A stationery store with literary pedigree

Goods for the Study is an offshoot of New York bookstore McNally Jackson

The second Goods for the Study branch on West 8th Street, New York
The second Goods for the Study branch on West 8th Street, New York

I’m obsessed with stationery shops – drawn to them most usually by the way the paper products are so meticulously arranged by colour and shape. But at the newest branch of New York’s Goods for the Study, it was the smell that I fell in love with before anything else. As you walk in from the West Village, the olfactory hit from the wall full of pencils on the right is compelling, and takes you straight back to school days. On my first visit, I couldn’t help but inhale deeply and linger. This second Goods for the Study store, which has its roots in one of my favourite bookshops in the world, McNally Jackson in SoHo, offers one of New York’s most pleasing shopping experiences for a writer.

Cleo Skribent classic fountain pen, $90
Cleo Skribent classic fountain pen, $90
Advertisement

As well as being a great place for pens and pencils – German brand Cleo Skribent is represented via some particularly slick pieces, including a propelling pencil ($80) and a classic fountain pen ($90) – the greeting cards are some of the best in the city. I like the variety of witty and chic letterpress cards ($5) by Blue Barnhouse and Katie Leamon’s polka dot Thank You cards ($5), but my favourite card in-store is “In Bloom” ($5), an all-purpose design by AHD that would suit any Generation X-er, featuring a stack of retro music cassettes drawn by Australian artist Mark Drew. Nirvana, Björk, Radiohead and The Smashing Pumpkins all feature.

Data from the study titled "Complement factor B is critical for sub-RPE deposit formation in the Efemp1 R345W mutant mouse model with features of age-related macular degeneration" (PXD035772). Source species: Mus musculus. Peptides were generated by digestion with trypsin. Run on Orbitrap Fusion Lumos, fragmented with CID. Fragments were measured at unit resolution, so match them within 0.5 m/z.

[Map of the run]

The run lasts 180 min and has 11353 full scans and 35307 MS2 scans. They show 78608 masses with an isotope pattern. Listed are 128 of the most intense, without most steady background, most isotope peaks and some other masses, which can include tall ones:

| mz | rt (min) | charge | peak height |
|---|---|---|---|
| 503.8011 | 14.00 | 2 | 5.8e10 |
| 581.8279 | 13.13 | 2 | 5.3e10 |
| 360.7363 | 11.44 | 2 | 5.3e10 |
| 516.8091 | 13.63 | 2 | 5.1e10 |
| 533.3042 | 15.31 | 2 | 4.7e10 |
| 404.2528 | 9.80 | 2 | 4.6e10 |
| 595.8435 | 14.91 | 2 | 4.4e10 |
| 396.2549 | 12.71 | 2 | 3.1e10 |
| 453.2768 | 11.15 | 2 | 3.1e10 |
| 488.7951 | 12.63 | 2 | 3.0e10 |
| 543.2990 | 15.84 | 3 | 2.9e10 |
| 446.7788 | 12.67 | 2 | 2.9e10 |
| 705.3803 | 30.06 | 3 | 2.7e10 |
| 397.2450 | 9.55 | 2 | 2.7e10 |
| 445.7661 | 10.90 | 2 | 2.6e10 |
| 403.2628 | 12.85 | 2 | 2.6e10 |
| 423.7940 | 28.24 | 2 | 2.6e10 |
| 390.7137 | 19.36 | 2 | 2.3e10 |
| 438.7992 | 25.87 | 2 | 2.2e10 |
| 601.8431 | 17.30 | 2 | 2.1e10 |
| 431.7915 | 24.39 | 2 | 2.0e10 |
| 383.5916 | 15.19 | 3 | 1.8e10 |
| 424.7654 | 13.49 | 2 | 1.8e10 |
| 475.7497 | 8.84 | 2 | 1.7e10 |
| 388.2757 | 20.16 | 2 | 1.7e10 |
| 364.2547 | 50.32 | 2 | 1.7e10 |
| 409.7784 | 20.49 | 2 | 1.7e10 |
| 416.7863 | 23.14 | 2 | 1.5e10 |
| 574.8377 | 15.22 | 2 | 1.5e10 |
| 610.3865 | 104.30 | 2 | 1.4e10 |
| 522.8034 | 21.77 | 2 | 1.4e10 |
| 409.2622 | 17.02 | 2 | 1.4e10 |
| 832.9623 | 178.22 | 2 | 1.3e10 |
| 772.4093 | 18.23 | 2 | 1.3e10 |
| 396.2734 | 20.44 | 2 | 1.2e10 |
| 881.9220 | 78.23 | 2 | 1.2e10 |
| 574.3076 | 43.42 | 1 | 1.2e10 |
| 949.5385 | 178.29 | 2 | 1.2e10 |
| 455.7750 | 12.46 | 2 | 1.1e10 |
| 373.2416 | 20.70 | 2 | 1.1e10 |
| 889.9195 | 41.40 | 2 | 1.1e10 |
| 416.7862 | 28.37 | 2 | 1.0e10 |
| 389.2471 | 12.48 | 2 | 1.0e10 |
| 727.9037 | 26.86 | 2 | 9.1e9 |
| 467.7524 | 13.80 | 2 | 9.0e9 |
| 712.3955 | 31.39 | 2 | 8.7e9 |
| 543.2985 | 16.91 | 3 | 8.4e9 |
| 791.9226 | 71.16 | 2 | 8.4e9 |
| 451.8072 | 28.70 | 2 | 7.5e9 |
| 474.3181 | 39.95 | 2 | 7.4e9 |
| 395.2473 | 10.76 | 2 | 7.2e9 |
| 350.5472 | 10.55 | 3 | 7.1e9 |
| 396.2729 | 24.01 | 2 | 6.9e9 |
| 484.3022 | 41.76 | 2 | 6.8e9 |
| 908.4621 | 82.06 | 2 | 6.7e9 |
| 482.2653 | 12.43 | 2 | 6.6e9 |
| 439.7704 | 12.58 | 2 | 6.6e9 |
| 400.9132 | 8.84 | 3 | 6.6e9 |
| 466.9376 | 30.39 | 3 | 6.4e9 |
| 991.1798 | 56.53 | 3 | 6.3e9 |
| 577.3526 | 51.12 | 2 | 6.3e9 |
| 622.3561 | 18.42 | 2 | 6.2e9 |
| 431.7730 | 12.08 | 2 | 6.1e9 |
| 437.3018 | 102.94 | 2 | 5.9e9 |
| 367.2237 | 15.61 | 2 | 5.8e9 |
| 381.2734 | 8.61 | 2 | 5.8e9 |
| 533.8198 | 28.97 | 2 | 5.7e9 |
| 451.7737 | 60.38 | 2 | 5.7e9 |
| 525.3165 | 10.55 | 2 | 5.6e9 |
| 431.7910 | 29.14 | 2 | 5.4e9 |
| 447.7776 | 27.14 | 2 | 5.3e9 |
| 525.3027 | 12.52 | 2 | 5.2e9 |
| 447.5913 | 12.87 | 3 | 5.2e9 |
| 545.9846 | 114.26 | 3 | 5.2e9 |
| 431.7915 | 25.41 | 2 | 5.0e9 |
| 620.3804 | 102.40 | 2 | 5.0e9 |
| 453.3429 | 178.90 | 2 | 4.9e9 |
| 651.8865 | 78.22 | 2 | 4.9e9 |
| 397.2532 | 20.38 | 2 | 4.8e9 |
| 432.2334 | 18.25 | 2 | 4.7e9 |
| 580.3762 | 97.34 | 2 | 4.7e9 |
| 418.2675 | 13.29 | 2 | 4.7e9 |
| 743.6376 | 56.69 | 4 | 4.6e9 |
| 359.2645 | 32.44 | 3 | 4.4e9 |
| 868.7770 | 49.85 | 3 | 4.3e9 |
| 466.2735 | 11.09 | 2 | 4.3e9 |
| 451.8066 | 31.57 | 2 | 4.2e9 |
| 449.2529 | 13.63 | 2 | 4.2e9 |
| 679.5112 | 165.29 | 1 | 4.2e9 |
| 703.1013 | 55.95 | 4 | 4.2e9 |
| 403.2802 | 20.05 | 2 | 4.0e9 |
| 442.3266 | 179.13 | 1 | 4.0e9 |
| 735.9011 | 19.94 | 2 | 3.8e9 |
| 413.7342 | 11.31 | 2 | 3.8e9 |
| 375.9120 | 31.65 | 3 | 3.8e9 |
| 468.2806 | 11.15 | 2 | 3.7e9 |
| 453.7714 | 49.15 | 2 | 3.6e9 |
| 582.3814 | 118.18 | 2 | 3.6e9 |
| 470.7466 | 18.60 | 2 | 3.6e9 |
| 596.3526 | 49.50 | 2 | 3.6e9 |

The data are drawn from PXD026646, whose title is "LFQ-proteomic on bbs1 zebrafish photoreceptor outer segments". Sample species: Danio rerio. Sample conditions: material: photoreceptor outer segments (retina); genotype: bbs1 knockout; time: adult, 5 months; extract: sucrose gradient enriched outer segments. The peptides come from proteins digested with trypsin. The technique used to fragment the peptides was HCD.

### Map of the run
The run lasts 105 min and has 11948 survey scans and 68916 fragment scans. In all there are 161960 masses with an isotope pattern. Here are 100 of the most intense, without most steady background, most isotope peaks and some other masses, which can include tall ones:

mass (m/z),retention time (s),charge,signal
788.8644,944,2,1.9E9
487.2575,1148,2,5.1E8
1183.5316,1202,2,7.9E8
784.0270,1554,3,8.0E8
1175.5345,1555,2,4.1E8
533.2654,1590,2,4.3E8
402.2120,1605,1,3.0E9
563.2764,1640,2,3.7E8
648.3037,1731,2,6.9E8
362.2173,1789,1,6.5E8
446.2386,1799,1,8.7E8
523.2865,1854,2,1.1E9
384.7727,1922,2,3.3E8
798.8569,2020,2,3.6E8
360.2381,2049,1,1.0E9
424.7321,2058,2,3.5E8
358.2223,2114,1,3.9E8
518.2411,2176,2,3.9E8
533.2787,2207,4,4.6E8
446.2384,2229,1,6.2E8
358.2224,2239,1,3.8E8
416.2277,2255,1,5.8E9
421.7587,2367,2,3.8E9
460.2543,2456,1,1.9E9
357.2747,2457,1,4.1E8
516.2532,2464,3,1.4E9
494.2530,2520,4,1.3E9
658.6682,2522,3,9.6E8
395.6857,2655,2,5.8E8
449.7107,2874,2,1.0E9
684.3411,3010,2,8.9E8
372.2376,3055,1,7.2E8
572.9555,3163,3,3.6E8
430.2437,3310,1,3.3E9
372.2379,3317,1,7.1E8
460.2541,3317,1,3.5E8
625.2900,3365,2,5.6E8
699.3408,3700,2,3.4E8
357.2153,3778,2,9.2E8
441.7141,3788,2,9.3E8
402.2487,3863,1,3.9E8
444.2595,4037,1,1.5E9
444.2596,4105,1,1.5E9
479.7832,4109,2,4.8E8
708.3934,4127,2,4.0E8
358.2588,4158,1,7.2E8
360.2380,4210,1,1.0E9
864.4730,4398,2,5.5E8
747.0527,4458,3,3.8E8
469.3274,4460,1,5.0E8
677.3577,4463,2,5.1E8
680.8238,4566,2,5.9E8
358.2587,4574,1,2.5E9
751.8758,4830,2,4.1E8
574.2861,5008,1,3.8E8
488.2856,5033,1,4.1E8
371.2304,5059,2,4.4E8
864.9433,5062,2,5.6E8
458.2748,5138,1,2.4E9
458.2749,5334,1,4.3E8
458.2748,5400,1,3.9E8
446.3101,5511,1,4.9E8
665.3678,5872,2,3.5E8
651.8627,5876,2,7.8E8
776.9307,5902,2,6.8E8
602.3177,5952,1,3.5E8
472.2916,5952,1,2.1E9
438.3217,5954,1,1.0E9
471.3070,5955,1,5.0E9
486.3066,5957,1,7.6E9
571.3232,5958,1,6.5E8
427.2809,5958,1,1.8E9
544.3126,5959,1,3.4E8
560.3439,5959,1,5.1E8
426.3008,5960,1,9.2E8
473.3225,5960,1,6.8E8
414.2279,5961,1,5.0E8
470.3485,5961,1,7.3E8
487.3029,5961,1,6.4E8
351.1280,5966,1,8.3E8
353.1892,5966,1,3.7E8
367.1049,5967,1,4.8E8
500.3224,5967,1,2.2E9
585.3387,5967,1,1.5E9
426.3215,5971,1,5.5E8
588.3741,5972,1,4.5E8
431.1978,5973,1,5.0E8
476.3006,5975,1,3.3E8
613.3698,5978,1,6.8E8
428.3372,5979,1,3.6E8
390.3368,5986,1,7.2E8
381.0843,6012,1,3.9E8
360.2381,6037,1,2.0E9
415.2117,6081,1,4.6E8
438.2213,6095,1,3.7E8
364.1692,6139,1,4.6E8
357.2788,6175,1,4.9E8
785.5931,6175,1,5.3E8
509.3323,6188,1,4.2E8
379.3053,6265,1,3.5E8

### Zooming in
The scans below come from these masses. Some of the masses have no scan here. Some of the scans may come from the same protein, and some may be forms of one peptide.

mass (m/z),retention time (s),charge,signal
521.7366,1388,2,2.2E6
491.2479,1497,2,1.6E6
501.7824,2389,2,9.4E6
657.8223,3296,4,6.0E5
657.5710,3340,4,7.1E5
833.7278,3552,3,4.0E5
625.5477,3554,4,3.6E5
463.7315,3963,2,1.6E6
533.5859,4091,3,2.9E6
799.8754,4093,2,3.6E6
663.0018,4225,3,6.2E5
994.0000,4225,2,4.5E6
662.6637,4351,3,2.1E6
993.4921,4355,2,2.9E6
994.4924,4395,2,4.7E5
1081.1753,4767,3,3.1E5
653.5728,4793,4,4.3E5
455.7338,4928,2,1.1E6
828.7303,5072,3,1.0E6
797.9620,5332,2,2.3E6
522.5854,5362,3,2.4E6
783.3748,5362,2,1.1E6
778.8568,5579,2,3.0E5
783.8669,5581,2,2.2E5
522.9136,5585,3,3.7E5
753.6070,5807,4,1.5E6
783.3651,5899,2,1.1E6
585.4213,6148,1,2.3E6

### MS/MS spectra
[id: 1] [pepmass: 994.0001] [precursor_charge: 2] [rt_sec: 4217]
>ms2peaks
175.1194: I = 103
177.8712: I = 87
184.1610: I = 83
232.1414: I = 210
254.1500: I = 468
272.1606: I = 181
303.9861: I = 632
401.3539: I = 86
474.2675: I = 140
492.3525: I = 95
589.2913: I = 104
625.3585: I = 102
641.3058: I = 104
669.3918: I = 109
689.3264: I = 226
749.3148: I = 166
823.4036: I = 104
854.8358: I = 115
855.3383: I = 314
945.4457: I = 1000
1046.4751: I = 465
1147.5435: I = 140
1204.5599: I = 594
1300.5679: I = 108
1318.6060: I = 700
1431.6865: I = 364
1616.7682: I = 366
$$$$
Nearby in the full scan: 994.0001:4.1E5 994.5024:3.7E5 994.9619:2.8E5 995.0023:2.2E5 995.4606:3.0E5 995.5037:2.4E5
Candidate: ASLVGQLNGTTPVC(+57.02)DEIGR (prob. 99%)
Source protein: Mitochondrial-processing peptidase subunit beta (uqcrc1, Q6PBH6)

Louise Carmen Thot Book, $100
Louise Carmen Thot Book, $100
Graf Brass of Japan apple paperweight, $152
Graf Brass of Japan apple paperweight, $152

Goods for the Study is also home to an impeccable selection of notebooks. There’s a full range of Moleskine products, but more interesting are the offerings from French leather artisan Louise Carmen, who creates covers for them – the Road Book ($100) holds three small notebooks, while Thot Book ($100) holds two and incorporates a brass closure. My modernist sensibilities gravitate strongly to the Treuleben leather journals ($186) – simply styled but superbly well made in a variety of colours, from blue to red (but it’s always black for me).

Advertisement

There’s also an appealing range of desk accessories, including brass paperweights in the shape of an apple ($152) by Graf Brass of Japan. And if you’re looking for the perfect desk, with elegant slanted legs in bright oak, then British brand Another Country might have just the thing, available for $1,870. It’s easy to furnish a whole home office with one visit to West 8th Street – and to find something you didn’t know you absolutely needed until you saw it here.

Advertisement
Loading